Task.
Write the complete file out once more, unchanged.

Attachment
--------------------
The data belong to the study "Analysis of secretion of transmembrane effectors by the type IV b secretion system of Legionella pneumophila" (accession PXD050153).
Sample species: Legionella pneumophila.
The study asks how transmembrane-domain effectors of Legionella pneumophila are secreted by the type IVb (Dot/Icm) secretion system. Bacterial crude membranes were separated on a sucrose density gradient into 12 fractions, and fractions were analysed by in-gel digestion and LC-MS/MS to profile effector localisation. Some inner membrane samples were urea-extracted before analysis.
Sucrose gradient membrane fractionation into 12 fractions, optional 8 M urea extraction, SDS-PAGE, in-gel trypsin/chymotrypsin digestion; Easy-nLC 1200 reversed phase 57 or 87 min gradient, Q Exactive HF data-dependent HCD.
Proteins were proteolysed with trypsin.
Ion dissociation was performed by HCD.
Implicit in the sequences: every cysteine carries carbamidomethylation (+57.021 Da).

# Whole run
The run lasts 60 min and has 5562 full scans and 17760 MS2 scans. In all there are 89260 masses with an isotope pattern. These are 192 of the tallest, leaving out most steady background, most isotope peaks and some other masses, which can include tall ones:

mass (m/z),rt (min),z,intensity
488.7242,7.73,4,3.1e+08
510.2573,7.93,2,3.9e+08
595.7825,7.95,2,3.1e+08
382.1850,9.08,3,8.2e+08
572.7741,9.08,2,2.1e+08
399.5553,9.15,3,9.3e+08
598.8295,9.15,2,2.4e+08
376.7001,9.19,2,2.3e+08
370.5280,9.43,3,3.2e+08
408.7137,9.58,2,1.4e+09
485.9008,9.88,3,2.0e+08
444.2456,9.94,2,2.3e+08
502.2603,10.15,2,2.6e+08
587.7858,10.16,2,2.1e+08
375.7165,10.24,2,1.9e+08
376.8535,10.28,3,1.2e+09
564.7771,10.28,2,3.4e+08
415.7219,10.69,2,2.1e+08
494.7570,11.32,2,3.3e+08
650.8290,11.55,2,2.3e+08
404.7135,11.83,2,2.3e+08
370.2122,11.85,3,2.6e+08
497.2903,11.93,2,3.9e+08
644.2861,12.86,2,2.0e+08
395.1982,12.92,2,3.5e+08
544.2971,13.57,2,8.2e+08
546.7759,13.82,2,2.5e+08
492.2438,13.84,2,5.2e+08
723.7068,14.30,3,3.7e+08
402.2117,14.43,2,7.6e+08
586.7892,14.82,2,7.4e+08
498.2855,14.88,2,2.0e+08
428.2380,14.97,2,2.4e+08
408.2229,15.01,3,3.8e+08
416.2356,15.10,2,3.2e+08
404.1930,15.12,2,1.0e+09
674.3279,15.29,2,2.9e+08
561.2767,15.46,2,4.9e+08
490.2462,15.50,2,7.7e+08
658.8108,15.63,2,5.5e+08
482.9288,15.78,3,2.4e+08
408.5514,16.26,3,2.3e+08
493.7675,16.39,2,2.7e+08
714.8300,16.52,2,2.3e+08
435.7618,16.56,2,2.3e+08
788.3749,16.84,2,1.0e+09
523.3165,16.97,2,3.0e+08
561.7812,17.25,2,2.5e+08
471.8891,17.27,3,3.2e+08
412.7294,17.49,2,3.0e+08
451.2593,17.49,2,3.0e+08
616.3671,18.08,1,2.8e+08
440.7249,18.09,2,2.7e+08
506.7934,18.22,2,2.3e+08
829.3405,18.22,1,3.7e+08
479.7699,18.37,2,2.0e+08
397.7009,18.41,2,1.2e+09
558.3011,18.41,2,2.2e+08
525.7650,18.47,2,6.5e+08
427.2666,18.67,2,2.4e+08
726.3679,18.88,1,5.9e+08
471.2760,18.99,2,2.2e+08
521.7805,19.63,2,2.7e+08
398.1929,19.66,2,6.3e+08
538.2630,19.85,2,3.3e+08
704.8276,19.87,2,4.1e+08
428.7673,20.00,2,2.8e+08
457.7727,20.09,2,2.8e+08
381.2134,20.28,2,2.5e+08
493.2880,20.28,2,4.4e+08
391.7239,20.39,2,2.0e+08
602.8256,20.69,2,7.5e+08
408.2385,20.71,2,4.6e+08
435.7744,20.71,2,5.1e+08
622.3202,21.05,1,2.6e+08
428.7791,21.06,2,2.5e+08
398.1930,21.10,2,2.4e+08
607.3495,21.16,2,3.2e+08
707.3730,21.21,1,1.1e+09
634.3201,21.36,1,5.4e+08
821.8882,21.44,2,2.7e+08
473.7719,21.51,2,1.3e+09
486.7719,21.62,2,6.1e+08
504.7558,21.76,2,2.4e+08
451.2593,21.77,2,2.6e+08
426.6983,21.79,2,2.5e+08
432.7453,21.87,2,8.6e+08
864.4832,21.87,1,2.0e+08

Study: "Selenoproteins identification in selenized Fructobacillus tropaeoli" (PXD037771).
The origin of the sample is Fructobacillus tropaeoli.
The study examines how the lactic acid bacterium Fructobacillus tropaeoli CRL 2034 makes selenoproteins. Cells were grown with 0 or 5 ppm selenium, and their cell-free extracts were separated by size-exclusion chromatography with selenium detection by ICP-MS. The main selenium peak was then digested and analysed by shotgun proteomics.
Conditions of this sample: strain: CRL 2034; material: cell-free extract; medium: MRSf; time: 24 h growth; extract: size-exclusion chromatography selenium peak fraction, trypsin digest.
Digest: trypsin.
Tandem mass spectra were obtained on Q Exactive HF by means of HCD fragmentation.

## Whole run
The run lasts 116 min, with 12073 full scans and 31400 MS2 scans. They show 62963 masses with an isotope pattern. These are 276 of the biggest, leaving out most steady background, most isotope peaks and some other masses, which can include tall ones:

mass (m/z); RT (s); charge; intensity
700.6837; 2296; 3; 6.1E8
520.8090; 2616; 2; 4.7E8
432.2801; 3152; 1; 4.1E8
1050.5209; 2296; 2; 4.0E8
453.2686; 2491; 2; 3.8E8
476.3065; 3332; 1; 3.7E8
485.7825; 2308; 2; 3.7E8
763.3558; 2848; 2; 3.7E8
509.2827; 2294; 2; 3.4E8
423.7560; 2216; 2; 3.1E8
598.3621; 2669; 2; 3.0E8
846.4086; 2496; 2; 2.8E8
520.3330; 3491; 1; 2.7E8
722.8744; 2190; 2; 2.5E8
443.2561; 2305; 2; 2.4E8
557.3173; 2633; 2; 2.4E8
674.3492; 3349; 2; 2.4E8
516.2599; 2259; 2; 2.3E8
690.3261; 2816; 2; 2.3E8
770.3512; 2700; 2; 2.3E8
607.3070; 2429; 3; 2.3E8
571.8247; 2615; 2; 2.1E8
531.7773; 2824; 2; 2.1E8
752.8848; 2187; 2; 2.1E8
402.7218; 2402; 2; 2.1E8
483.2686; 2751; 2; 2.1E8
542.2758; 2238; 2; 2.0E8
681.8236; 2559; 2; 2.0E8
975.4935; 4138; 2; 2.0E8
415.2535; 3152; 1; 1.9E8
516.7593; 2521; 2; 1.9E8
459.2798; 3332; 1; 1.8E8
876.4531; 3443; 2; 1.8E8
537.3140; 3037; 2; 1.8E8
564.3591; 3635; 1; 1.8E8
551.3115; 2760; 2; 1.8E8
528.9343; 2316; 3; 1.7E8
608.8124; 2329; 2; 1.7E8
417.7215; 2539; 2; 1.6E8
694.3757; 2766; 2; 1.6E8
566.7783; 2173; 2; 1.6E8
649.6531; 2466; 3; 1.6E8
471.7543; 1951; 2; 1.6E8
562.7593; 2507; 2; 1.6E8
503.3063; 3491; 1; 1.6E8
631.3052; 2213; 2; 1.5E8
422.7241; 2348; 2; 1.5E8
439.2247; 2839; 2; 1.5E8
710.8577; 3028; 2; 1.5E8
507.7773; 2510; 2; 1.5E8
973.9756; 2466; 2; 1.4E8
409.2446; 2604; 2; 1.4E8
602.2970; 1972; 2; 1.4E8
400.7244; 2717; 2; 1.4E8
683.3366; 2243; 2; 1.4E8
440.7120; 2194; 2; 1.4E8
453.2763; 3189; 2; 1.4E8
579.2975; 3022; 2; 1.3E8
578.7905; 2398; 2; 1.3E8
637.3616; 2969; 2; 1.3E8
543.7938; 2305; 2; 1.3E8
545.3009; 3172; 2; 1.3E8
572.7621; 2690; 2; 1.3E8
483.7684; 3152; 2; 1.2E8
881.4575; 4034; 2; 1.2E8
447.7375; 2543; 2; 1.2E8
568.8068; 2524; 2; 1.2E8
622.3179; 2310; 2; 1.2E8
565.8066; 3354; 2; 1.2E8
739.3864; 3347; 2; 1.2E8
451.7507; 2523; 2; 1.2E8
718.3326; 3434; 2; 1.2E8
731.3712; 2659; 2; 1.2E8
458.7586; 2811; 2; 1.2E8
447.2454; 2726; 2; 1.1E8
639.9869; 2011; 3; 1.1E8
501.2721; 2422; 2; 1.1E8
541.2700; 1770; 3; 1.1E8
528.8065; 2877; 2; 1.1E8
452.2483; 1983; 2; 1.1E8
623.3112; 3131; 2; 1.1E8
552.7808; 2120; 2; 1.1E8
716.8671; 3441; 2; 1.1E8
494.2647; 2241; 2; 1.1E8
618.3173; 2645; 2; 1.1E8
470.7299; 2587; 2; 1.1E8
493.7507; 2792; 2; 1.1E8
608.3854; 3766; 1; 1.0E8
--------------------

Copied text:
The data belong to the study "Analysis of secretion of transmembrane effectors by the type IV b secretion system of Legionella pneumophila" (accession PXD050153).
Sample species: Legionella pneumophila.
The study asks how transmembrane-domain effectors of Legionella pneumophila are secreted by the type IVb (Dot/Icm) secretion system. Bacterial crude membranes were separated on a sucrose density gradient into 12 fractions, and fractions were analysed by in-gel digestion and LC-MS/MS to profile effector localisation. Some inner membrane samples were urea-extracted before analysis.
Sucrose gradient membrane fractionation into 12 fractions, optional 8 M urea extraction, SDS-PAGE, in-gel trypsin/chymotrypsin digestion; Easy-nLC 1200 reversed phase 57 or 87 min gradient, Q Exactive HF data-dependent HCD.
Proteins were proteolysed with trypsin.
Ion dissociation was performed by HCD.
Implicit in the sequences: every cysteine carries carbamidomethylation (+57.021 Da).

# Whole run
The run lasts 60 min and has 5562 full scans and 17760 MS2 scans. In all there are 89260 masses with an isotope pattern. These are 192 of the tallest, leaving out most steady background, most isotope peaks and some other masses, which can include tall ones:

mass (m/z),rt (min),z,intensity
488.7242,7.73,4,3.1e+08
510.2573,7.93,2,3.9e+08
595.7825,7.95,2,3.1e+08
382.1850,9.08,3,8.2e+08
572.7741,9.08,2,2.1e+08
399.5553,9.15,3,9.3e+08
598.8295,9.15,2,2.4e+08
376.7001,9.19,2,2.3e+08
370.5280,9.43,3,3.2e+08
408.7137,9.58,2,1.4e+09
485.9008,9.88,3,2.0e+08
444.2456,9.94,2,2.3e+08
502.2603,10.15,2,2.6e+08
587.7858,10.16,2,2.1e+08
375.7165,10.24,2,1.9e+08
376.8535,10.28,3,1.2e+09
564.7771,10.28,2,3.4e+08
415.7219,10.69,2,2.1e+08
494.7570,11.32,2,3.3e+08
650.8290,11.55,2,2.3e+08
404.7135,11.83,2,2.3e+08
370.2122,11.85,3,2.6e+08
497.2903,11.93,2,3.9e+08
644.2861,12.86,2,2.0e+08
395.1982,12.92,2,3.5e+08
544.2971,13.57,2,8.2e+08
546.7759,13.82,2,2.5e+08
492.2438,13.84,2,5.2e+08
723.7068,14.30,3,3.7e+08
402.2117,14.43,2,7.6e+08
586.7892,14.82,2,7.4e+08
498.2855,14.88,2,2.0e+08
428.2380,14.97,2,2.4e+08
408.2229,15.01,3,3.8e+08
416.2356,15.10,2,3.2e+08
404.1930,15.12,2,1.0e+09
674.3279,15.29,2,2.9e+08
561.2767,15.46,2,4.9e+08
490.2462,15.50,2,7.7e+08
658.8108,15.63,2,5.5e+08
482.9288,15.78,3,2.4e+08
408.5514,16.26,3,2.3e+08
493.7675,16.39,2,2.7e+08
714.8300,16.52,2,2.3e+08
435.7618,16.56,2,2.3e+08
788.3749,16.84,2,1.0e+09
523.3165,16.97,2,3.0e+08
561.7812,17.25,2,2.5e+08
471.8891,17.27,3,3.2e+08
412.7294,17.49,2,3.0e+08
451.2593,17.49,2,3.0e+08
616.3671,18.08,1,2.8e+08
440.7249,18.09,2,2.7e+08
506.7934,18.22,2,2.3e+08
829.3405,18.22,1,3.7e+08
479.7699,18.37,2,2.0e+08
397.7009,18.41,2,1.2e+09
558.3011,18.41,2,2.2e+08
525.7650,18.47,2,6.5e+08
427.2666,18.67,2,2.4e+08
726.3679,18.88,1,5.9e+08
471.2760,18.99,2,2.2e+08
521.7805,19.63,2,2.7e+08
398.1929,19.66,2,6.3e+08
538.2630,19.85,2,3.3e+08
704.8276,19.87,2,4.1e+08
428.7673,20.00,2,2.8e+08
457.7727,20.09,2,2.8e+08
381.2134,20.28,2,2.5e+08
493.2880,20.28,2,4.4e+08
391.7239,20.39,2,2.0e+08
602.8256,20.69,2,7.5e+08
408.2385,20.71,2,4.6e+08
435.7744,20.71,2,5.1e+08
622.3202,21.05,1,2.6e+08
428.7791,21.06,2,2.5e+08
398.1930,21.10,2,2.4e+08
607.3495,21.16,2,3.2e+08
707.3730,21.21,1,1.1e+09
634.3201,21.36,1,5.4e+08
821.8882,21.44,2,2.7e+08
473.7719,21.51,2,1.3e+09
486.7719,21.62,2,6.1e+08
504.7558,21.76,2,2.4e+08
451.2593,21.77,2,2.6e+08
426.6983,21.79,2,2.5e+08
432.7453,21.87,2,8.6e+08
864.4832,21.87,1,2.0e+08

Study: "Selenoproteins identification in selenized Fructobacillus tropaeoli" (PXD037771).
The origin of the sample is Fructobacillus tropaeoli.
The study examines how the lactic acid bacterium Fructobacillus tropaeoli CRL 2034 makes selenoproteins. Cells were grown with 0 or 5 ppm selenium, and their cell-free extracts were separated by size-exclusion chromatography with selenium detection by ICP-MS. The main selenium peak was then digested and analysed by shotgun proteomics.
Conditions of this sample: strain: CRL 2034; material: cell-free extract; medium: MRSf; time: 24 h growth; extract: size-exclusion chromatography selenium peak fraction, trypsin digest.
Digest: trypsin.
Tandem mass spectra were obtained on Q Exactive HF by means of HCD fragmentation.

## Whole run
The run lasts 116 min, with 12073 full scans and 31400 MS2 scans. They show 62963 masses with an isotope pattern. These are 276 of the biggest, leaving out most steady background, most isotope peaks and some other masses, which can include tall ones:

mass (m/z); RT (s); charge; intensity
700.6837; 2296; 3; 6.1E8
520.8090; 2616; 2; 4.7E8
432.2801; 3152; 1; 4.1E8
1050.5209; 2296; 2; 4.0E8
453.2686; 2491; 2; 3.8E8
476.3065; 3332; 1; 3.7E8
485.7825; 2308; 2; 3.7E8
763.3558; 2848; 2; 3.7E8
509.2827; 2294; 2; 3.4E8
423.7560; 2216; 2; 3.1E8
598.3621; 2669; 2; 3.0E8
846.4086; 2496; 2; 2.8E8
520.3330; 3491; 1; 2.7E8
722.8744; 2190; 2; 2.5E8
443.2561; 2305; 2; 2.4E8
557.3173; 2633; 2; 2.4E8
674.3492; 3349; 2; 2.4E8
516.2599; 2259; 2; 2.3E8
690.3261; 2816; 2; 2.3E8
770.3512; 2700; 2; 2.3E8
607.3070; 2429; 3; 2.3E8
571.8247; 2615; 2; 2.1E8
531.7773; 2824; 2; 2.1E8
752.8848; 2187; 2; 2.1E8
402.7218; 2402; 2; 2.1E8
483.2686; 2751; 2; 2.1E8
542.2758; 2238; 2; 2.0E8
681.8236; 2559; 2; 2.0E8
975.4935; 4138; 2; 2.0E8
415.2535; 3152; 1; 1.9E8
516.7593; 2521; 2; 1.9E8
459.2798; 3332; 1; 1.8E8
876.4531; 3443; 2; 1.8E8
537.3140; 3037; 2; 1.8E8
564.3591; 3635; 1; 1.8E8
551.3115; 2760; 2; 1.8E8
528.9343; 2316; 3; 1.7E8
608.8124; 2329; 2; 1.7E8
417.7215; 2539; 2; 1.6E8
694.3757; 2766; 2; 1.6E8
566.7783; 2173; 2; 1.6E8
649.6531; 2466; 3; 1.6E8
471.7543; 1951; 2; 1.6E8
562.7593; 2507; 2; 1.6E8
503.3063; 3491; 1; 1.6E8
631.3052; 2213; 2; 1.5E8
422.7241; 2348; 2; 1.5E8
439.2247; 2839; 2; 1.5E8
710.8577; 3028; 2; 1.5E8
507.7773; 2510; 2; 1.5E8
973.9756; 2466; 2; 1.4E8
409.2446; 2604; 2; 1.4E8
602.2970; 1972; 2; 1.4E8
400.7244; 2717; 2; 1.4E8
683.3366; 2243; 2; 1.4E8
440.7120; 2194; 2; 1.4E8
453.2763; 3189; 2; 1.4E8
579.2975; 3022; 2; 1.3E8
578.7905; 2398; 2; 1.3E8
637.3616; 2969; 2; 1.3E8
543.7938; 2305; 2; 1.3E8
545.3009; 3172; 2; 1.3E8
572.7621; 2690; 2; 1.3E8
483.7684; 3152; 2; 1.2E8
881.4575; 4034; 2; 1.2E8
447.7375; 2543; 2; 1.2E8
568.8068; 2524; 2; 1.2E8
622.3179; 2310; 2; 1.2E8
565.8066; 3354; 2; 1.2E8
739.3864; 3347; 2; 1.2E8
451.7507; 2523; 2; 1.2E8
718.3326; 3434; 2; 1.2E8
731.3712; 2659; 2; 1.2E8
458.7586; 2811; 2; 1.2E8
447.2454; 2726; 2; 1.1E8
639.9869; 2011; 3; 1.1E8
501.2721; 2422; 2; 1.1E8
541.2700; 1770; 3; 1.1E8
528.8065; 2877; 2; 1.1E8
452.2483; 1983; 2; 1.1E8
623.3112; 3131; 2; 1.1E8
552.7808; 2120; 2; 1.1E8
716.8671; 3441; 2; 1.1E8
494.2647; 2241; 2; 1.1E8
618.3173; 2645; 2; 1.1E8
470.7299; 2587; 2; 1.1E8
493.7507; 2792; 2; 1.1E8
608.3854; 3766; 1; 1.0E8